7. Complex Firewall Rules in L3.5 and Above: In today’s ICS/OT infrastructure, most plants share a common regional demilitarized zone (DMZ) and many other applications such as remote access, security information and event management (SIEM), intrusion detection system (IDS), centralized antivirus (AV) and patch management (PM), etc. In such cases, the use of most complex firewall rule tables make it very difficult to manage, and it will become an access point for an attacker. To reduce this risk, follow two rules of thumb: First, do not open any inbound traffic unless it is very important for operability, and second, make firewall rules as simple to understand.
  8. Lack of Security Product for OT: As we all know, most cybersecurity solutions available in the market were designed for IT security. Now, they are retrofitted for OT security, which either create system performance issues or need regular patch updates which will directly impact operations. Some cybersecurity solutions are good to fulfill compliance but are unable to provide cybersecurity at the level of IT infrastructure. For example, rarely can products create accurate inventory databases for OT, or how security patch installation is still a headache for OT infrastructure. Indeed, malware protection solutions are still creating performance issues in many use-cases.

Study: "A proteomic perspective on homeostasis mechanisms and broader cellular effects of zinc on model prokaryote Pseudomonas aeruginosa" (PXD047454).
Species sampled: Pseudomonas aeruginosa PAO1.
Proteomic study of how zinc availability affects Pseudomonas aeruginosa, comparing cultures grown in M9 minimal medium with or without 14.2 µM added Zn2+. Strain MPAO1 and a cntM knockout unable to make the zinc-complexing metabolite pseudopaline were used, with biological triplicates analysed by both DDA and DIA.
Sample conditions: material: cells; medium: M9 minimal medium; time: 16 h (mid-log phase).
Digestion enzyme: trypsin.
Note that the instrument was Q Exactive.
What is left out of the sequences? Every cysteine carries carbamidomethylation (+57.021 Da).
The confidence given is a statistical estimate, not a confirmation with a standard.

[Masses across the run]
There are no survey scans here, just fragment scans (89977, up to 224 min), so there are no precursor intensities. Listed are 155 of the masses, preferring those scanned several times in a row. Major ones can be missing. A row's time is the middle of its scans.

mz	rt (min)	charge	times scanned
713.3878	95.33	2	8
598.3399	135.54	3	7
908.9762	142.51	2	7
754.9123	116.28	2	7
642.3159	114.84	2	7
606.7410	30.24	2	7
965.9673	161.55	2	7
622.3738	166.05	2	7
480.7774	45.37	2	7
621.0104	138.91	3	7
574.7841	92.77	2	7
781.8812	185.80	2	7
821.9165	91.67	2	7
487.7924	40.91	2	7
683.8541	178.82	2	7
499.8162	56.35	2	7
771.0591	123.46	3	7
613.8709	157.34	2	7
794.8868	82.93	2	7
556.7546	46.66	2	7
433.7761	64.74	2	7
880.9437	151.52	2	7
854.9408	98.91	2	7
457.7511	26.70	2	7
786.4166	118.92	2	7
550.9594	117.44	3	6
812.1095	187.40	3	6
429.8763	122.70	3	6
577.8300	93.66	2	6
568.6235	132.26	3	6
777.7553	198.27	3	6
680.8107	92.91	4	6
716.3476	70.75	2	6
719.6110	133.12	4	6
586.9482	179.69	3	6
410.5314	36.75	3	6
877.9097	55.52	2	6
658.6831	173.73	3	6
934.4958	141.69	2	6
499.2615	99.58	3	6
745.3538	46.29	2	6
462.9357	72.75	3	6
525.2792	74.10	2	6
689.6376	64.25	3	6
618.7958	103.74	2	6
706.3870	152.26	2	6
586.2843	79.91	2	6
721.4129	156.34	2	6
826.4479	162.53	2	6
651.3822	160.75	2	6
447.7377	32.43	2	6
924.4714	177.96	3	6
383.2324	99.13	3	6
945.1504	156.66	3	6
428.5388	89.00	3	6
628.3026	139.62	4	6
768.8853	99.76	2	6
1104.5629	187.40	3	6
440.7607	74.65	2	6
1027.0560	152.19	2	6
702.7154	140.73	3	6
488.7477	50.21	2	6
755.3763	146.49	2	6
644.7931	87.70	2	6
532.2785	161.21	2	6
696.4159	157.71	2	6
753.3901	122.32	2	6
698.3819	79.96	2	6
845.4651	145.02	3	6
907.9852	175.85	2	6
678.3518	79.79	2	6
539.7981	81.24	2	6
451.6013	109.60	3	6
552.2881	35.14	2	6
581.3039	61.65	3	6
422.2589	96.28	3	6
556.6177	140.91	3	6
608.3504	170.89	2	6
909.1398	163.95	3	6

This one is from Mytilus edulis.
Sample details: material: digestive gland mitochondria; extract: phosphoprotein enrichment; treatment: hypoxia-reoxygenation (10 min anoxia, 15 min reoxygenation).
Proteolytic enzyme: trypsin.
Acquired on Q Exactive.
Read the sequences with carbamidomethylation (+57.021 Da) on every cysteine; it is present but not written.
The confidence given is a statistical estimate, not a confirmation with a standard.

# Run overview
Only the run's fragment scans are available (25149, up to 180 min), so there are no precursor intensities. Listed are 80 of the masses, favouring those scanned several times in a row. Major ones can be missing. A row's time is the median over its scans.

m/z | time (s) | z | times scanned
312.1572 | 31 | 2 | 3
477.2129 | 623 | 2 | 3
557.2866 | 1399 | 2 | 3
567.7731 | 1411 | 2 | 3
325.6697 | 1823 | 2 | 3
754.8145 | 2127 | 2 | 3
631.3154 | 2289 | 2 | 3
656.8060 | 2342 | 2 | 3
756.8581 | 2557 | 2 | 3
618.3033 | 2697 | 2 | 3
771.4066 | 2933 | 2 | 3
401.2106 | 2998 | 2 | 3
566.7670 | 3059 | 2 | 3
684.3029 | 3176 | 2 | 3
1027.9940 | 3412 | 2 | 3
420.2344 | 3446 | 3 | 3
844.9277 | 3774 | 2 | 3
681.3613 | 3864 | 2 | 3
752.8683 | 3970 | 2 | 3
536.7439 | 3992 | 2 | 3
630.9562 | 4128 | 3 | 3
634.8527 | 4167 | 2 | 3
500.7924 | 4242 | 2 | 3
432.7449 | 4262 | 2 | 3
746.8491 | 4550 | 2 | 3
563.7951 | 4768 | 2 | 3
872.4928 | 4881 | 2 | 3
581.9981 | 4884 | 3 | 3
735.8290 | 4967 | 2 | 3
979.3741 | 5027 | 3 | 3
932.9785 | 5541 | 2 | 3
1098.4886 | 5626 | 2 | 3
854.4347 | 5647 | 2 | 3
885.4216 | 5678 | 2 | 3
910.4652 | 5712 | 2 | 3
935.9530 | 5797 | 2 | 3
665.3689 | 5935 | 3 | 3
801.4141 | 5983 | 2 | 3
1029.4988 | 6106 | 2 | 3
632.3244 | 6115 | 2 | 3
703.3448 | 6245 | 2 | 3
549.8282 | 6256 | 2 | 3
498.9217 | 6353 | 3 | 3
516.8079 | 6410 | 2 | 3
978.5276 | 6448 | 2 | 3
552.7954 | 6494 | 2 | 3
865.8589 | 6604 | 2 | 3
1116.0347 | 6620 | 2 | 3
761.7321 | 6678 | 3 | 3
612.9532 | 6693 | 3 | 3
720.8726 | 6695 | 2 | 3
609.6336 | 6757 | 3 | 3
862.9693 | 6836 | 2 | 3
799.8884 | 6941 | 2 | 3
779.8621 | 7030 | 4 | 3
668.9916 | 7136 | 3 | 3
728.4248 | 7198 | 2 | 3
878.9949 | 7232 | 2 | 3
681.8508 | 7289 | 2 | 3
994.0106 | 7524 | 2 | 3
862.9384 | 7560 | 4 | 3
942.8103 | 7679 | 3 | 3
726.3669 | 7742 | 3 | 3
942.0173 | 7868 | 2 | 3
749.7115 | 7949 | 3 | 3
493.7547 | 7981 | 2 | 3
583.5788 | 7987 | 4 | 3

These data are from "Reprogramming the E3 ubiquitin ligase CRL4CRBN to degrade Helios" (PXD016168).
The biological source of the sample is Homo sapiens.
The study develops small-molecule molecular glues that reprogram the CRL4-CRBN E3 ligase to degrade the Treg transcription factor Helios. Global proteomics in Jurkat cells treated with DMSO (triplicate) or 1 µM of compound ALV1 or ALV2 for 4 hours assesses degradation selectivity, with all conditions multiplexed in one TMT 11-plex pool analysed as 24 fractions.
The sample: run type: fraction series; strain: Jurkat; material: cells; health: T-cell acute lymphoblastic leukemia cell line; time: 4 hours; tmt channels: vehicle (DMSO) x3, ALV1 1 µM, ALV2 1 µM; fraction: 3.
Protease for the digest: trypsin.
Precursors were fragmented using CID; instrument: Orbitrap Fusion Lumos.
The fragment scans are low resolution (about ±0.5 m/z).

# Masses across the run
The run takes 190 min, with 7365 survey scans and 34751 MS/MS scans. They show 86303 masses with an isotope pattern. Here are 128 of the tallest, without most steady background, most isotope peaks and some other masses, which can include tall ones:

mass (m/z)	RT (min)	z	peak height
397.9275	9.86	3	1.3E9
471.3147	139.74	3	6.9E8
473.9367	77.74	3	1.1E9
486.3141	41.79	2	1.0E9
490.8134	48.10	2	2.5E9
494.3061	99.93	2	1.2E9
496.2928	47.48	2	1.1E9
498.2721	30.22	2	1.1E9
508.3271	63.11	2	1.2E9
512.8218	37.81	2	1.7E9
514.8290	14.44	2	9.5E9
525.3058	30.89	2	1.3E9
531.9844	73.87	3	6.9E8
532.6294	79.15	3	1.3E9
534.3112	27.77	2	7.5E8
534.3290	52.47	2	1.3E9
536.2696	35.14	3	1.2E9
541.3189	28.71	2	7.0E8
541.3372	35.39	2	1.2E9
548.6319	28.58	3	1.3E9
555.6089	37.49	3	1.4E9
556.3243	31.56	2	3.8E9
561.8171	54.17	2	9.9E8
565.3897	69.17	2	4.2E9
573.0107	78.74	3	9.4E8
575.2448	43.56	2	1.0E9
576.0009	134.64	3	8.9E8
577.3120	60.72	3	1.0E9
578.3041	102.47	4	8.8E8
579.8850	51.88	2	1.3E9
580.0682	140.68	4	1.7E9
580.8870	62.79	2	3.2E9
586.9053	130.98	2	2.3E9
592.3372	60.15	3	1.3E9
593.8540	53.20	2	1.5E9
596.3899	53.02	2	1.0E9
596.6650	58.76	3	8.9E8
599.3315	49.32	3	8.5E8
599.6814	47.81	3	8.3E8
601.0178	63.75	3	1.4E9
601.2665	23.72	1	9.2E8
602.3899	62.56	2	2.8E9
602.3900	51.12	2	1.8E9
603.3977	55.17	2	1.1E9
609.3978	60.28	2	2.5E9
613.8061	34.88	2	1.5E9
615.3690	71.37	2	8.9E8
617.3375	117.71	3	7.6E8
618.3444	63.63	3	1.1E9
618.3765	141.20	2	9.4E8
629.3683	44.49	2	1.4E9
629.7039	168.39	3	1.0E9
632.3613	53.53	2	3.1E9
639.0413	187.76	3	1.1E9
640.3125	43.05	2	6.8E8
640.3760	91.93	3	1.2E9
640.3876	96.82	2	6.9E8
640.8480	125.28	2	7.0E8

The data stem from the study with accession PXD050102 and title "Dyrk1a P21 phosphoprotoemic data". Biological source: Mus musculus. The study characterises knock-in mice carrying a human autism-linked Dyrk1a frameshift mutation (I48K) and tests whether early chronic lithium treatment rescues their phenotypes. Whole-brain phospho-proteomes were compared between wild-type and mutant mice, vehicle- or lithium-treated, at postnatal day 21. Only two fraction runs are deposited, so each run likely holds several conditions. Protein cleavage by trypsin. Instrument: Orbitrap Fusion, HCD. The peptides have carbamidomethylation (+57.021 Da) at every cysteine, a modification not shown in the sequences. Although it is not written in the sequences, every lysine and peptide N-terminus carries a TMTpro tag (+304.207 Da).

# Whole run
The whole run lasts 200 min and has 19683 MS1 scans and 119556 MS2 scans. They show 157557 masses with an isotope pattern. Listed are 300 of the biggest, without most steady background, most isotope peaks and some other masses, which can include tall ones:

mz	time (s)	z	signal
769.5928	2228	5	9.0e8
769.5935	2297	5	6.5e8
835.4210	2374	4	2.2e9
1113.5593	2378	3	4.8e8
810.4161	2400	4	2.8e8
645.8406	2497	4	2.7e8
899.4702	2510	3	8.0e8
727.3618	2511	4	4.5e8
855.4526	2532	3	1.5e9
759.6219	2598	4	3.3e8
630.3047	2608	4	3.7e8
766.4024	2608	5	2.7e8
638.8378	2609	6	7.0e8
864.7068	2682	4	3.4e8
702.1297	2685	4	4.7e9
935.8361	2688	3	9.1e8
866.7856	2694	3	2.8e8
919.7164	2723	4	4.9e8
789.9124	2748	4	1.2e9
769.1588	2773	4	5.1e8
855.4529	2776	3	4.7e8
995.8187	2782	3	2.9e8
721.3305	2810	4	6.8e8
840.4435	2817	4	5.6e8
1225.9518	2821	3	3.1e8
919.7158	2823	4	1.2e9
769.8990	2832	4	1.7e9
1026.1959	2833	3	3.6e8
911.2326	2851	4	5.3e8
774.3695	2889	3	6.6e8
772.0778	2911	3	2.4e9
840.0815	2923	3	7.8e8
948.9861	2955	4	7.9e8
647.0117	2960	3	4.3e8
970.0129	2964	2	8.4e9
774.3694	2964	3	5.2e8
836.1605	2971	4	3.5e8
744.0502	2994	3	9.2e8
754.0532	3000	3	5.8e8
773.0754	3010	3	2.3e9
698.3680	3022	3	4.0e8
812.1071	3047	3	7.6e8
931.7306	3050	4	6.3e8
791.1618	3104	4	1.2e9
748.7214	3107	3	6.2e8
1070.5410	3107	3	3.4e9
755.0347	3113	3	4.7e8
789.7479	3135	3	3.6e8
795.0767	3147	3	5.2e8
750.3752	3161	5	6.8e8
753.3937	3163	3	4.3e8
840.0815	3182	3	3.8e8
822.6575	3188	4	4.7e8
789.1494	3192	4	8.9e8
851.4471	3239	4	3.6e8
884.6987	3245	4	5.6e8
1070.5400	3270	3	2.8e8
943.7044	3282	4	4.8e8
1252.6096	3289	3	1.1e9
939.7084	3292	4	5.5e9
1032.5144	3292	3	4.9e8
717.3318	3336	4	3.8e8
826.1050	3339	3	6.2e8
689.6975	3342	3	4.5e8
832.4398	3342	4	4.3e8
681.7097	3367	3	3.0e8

9. The Mindset of OT Customers: Many OT customers believe their system and infrastructure are in an isolated zone. Either they have never required to connect to the internet, or they only do it occasionally. Such mindset needs to be changed to create awareness that cyber-attacks can be performed by any means and at any time (e.g., Stuxnet).
Ritesh Srivastava
Ritesh Srivastava
Ritesh Srivastava is currently associated with ABB Ability Innovation Center. He is responsible for the design and implementation of cybersecurity solutions in ICS/OT infrastructure. His mission is to make critical infrastructure comply with security standards and help resist cyber threats.